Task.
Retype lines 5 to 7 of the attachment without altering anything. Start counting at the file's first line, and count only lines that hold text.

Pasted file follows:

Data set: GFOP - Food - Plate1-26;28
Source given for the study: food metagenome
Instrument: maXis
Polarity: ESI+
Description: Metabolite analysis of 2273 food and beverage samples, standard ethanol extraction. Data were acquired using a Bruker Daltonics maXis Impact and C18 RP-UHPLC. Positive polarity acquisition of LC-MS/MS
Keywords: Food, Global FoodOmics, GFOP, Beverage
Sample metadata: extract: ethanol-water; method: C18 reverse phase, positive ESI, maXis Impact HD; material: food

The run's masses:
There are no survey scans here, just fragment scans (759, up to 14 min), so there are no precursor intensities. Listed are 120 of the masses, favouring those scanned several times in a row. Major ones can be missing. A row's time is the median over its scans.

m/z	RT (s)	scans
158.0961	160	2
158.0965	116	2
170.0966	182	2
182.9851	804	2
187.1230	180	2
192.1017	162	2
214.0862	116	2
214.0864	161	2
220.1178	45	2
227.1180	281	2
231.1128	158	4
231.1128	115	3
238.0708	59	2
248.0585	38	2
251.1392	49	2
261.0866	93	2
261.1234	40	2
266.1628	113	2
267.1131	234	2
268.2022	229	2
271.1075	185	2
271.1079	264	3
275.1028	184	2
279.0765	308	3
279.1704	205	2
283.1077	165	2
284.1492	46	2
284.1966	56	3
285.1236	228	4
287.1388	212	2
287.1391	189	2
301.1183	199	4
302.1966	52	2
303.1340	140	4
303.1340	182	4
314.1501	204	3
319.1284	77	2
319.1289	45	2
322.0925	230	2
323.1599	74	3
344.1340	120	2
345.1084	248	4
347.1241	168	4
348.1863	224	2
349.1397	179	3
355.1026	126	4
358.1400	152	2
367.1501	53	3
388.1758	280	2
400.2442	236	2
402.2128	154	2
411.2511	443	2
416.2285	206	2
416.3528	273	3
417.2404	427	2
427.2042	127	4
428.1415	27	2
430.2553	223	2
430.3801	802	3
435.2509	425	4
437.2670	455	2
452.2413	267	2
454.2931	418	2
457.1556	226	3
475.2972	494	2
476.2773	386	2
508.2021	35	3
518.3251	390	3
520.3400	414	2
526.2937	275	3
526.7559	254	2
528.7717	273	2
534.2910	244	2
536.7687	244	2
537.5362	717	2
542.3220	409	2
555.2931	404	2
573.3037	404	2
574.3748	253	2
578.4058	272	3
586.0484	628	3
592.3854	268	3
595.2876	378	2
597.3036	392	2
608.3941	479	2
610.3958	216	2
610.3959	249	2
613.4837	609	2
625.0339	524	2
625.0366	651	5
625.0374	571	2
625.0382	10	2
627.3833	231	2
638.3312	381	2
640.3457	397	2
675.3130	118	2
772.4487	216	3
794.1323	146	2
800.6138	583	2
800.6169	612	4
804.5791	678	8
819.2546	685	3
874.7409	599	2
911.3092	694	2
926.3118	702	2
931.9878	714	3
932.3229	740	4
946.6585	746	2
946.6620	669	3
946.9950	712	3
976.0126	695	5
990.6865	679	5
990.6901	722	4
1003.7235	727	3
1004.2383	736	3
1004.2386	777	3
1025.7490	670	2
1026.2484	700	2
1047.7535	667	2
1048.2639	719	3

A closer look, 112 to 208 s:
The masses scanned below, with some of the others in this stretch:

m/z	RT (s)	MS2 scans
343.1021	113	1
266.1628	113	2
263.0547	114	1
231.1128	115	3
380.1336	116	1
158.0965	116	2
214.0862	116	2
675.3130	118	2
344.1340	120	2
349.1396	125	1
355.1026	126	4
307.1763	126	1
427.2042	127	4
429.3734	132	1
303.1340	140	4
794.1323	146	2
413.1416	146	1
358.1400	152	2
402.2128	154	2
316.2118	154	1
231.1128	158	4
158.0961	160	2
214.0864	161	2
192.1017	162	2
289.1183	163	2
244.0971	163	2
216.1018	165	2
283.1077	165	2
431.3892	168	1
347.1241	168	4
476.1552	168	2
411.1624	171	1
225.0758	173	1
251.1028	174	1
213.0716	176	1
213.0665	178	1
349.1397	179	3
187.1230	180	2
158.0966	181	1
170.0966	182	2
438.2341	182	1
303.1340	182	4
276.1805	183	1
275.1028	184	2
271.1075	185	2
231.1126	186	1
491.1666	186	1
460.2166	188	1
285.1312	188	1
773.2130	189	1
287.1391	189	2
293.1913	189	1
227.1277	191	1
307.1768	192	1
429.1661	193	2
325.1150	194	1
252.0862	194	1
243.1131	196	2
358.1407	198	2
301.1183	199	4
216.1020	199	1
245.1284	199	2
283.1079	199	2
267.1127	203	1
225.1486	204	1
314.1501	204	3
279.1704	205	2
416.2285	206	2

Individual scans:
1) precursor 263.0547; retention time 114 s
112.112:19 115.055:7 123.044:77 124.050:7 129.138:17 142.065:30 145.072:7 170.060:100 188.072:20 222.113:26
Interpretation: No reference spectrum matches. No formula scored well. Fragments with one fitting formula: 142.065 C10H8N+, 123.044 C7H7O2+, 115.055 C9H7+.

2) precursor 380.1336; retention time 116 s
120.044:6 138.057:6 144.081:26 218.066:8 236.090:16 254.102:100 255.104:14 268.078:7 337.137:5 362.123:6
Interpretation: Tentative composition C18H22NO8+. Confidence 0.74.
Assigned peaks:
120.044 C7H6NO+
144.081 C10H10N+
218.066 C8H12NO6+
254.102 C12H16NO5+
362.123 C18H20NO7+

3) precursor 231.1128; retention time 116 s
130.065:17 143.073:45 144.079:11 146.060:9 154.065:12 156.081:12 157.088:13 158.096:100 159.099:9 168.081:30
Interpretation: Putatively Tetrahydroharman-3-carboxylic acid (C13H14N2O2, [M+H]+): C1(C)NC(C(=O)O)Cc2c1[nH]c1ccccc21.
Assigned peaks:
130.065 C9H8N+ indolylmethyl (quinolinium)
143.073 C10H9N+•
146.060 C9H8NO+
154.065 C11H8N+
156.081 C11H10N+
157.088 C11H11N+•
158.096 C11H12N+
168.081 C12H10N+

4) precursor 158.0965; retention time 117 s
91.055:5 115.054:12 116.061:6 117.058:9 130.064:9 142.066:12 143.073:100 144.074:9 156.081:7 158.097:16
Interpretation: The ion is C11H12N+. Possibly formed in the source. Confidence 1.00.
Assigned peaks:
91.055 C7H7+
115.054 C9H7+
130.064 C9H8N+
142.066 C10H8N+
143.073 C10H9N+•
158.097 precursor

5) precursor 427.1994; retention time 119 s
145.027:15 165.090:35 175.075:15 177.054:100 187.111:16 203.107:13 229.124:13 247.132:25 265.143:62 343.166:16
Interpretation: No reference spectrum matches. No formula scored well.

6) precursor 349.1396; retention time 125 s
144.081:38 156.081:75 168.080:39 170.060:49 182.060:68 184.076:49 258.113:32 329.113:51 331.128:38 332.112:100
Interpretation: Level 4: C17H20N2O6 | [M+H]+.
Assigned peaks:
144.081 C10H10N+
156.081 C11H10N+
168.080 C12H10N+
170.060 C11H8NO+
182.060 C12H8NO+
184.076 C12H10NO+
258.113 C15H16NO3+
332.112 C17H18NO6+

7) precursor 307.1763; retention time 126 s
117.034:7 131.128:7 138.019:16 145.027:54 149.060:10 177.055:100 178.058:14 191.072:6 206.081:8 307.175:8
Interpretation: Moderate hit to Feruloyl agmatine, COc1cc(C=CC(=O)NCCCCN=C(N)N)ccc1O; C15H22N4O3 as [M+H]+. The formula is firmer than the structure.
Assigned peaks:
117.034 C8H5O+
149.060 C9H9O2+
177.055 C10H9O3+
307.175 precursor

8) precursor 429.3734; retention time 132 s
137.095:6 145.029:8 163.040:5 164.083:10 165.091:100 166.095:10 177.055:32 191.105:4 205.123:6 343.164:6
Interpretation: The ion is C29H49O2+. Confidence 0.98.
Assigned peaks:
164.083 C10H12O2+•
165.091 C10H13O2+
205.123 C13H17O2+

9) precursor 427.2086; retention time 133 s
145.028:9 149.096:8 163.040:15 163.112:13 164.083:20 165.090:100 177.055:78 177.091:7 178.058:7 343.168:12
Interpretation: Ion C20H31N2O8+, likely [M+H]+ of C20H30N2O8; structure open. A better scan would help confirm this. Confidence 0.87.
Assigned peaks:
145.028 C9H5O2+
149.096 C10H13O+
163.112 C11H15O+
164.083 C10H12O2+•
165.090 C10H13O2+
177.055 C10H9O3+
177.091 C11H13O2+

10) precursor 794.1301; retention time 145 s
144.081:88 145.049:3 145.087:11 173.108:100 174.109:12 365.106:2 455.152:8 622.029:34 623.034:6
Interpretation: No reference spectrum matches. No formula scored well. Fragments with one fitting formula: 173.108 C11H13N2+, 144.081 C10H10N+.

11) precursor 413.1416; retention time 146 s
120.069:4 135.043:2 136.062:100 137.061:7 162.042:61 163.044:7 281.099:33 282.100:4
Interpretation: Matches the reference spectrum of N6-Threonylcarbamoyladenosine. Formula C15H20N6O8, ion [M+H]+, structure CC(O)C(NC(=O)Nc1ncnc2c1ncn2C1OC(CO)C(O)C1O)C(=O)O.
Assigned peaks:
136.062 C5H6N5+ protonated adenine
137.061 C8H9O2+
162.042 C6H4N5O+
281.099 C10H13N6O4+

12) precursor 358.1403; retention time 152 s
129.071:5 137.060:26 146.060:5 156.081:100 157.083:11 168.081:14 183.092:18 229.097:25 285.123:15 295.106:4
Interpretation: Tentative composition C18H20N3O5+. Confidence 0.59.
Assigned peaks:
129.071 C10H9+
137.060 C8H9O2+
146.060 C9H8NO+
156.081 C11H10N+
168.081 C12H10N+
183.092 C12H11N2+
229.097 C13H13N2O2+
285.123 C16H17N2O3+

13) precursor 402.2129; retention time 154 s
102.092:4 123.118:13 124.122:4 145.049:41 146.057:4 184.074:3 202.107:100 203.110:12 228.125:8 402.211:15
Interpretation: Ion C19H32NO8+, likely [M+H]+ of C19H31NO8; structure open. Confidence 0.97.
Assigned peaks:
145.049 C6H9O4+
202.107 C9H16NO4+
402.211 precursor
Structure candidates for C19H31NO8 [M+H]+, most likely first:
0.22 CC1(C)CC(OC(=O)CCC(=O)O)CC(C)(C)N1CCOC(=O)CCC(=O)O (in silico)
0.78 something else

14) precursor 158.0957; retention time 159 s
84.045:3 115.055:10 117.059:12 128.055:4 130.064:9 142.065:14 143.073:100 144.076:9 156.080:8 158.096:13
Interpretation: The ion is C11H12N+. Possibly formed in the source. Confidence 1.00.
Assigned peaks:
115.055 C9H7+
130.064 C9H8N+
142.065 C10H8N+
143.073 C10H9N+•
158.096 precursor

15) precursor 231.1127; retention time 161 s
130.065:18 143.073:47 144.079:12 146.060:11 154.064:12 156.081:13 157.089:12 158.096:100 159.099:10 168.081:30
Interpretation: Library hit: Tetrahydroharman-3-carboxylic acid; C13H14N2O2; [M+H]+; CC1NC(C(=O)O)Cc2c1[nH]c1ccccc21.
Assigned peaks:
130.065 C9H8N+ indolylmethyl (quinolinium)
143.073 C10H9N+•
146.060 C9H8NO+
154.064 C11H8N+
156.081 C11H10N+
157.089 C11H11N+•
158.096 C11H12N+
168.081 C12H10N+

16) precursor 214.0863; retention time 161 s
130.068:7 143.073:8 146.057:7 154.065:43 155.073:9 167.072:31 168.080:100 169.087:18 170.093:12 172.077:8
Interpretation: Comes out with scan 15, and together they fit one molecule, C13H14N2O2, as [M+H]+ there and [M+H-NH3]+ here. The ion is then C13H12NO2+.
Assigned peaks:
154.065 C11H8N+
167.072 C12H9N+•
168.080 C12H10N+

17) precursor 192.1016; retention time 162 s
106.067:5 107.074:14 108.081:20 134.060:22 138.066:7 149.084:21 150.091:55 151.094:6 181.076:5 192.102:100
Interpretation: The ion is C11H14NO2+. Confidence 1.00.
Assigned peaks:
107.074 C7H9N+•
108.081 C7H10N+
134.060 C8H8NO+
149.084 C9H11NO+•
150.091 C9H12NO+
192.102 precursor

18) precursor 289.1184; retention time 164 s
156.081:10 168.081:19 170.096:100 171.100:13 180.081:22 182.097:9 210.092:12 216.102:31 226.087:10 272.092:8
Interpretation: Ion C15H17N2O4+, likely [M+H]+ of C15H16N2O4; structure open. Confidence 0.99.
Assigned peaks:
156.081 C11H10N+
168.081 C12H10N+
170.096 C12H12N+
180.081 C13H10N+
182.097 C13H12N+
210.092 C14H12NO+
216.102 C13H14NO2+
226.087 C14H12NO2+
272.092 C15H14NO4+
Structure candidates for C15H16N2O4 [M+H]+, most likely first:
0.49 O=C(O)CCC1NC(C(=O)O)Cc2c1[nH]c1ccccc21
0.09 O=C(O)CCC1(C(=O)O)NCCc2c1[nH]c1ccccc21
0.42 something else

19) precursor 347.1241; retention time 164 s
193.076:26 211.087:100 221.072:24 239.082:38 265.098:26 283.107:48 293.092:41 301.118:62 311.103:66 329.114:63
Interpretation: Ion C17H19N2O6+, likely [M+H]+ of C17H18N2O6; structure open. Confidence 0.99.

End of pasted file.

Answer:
Description: Metabolite analysis of 2273 food and beverage samples, standard ethanol extraction. Data were acquired using a Bruker Daltonics maXis Impact and C18 RP-UHPLC. Positive polarity acquisition of LC-MS/MS
Keywords: Food, Global FoodOmics, GFOP, Beverage
Sample metadata: extract: ethanol-water; method: C18 reverse phase, positive ESI, maXis Impact HD; material: food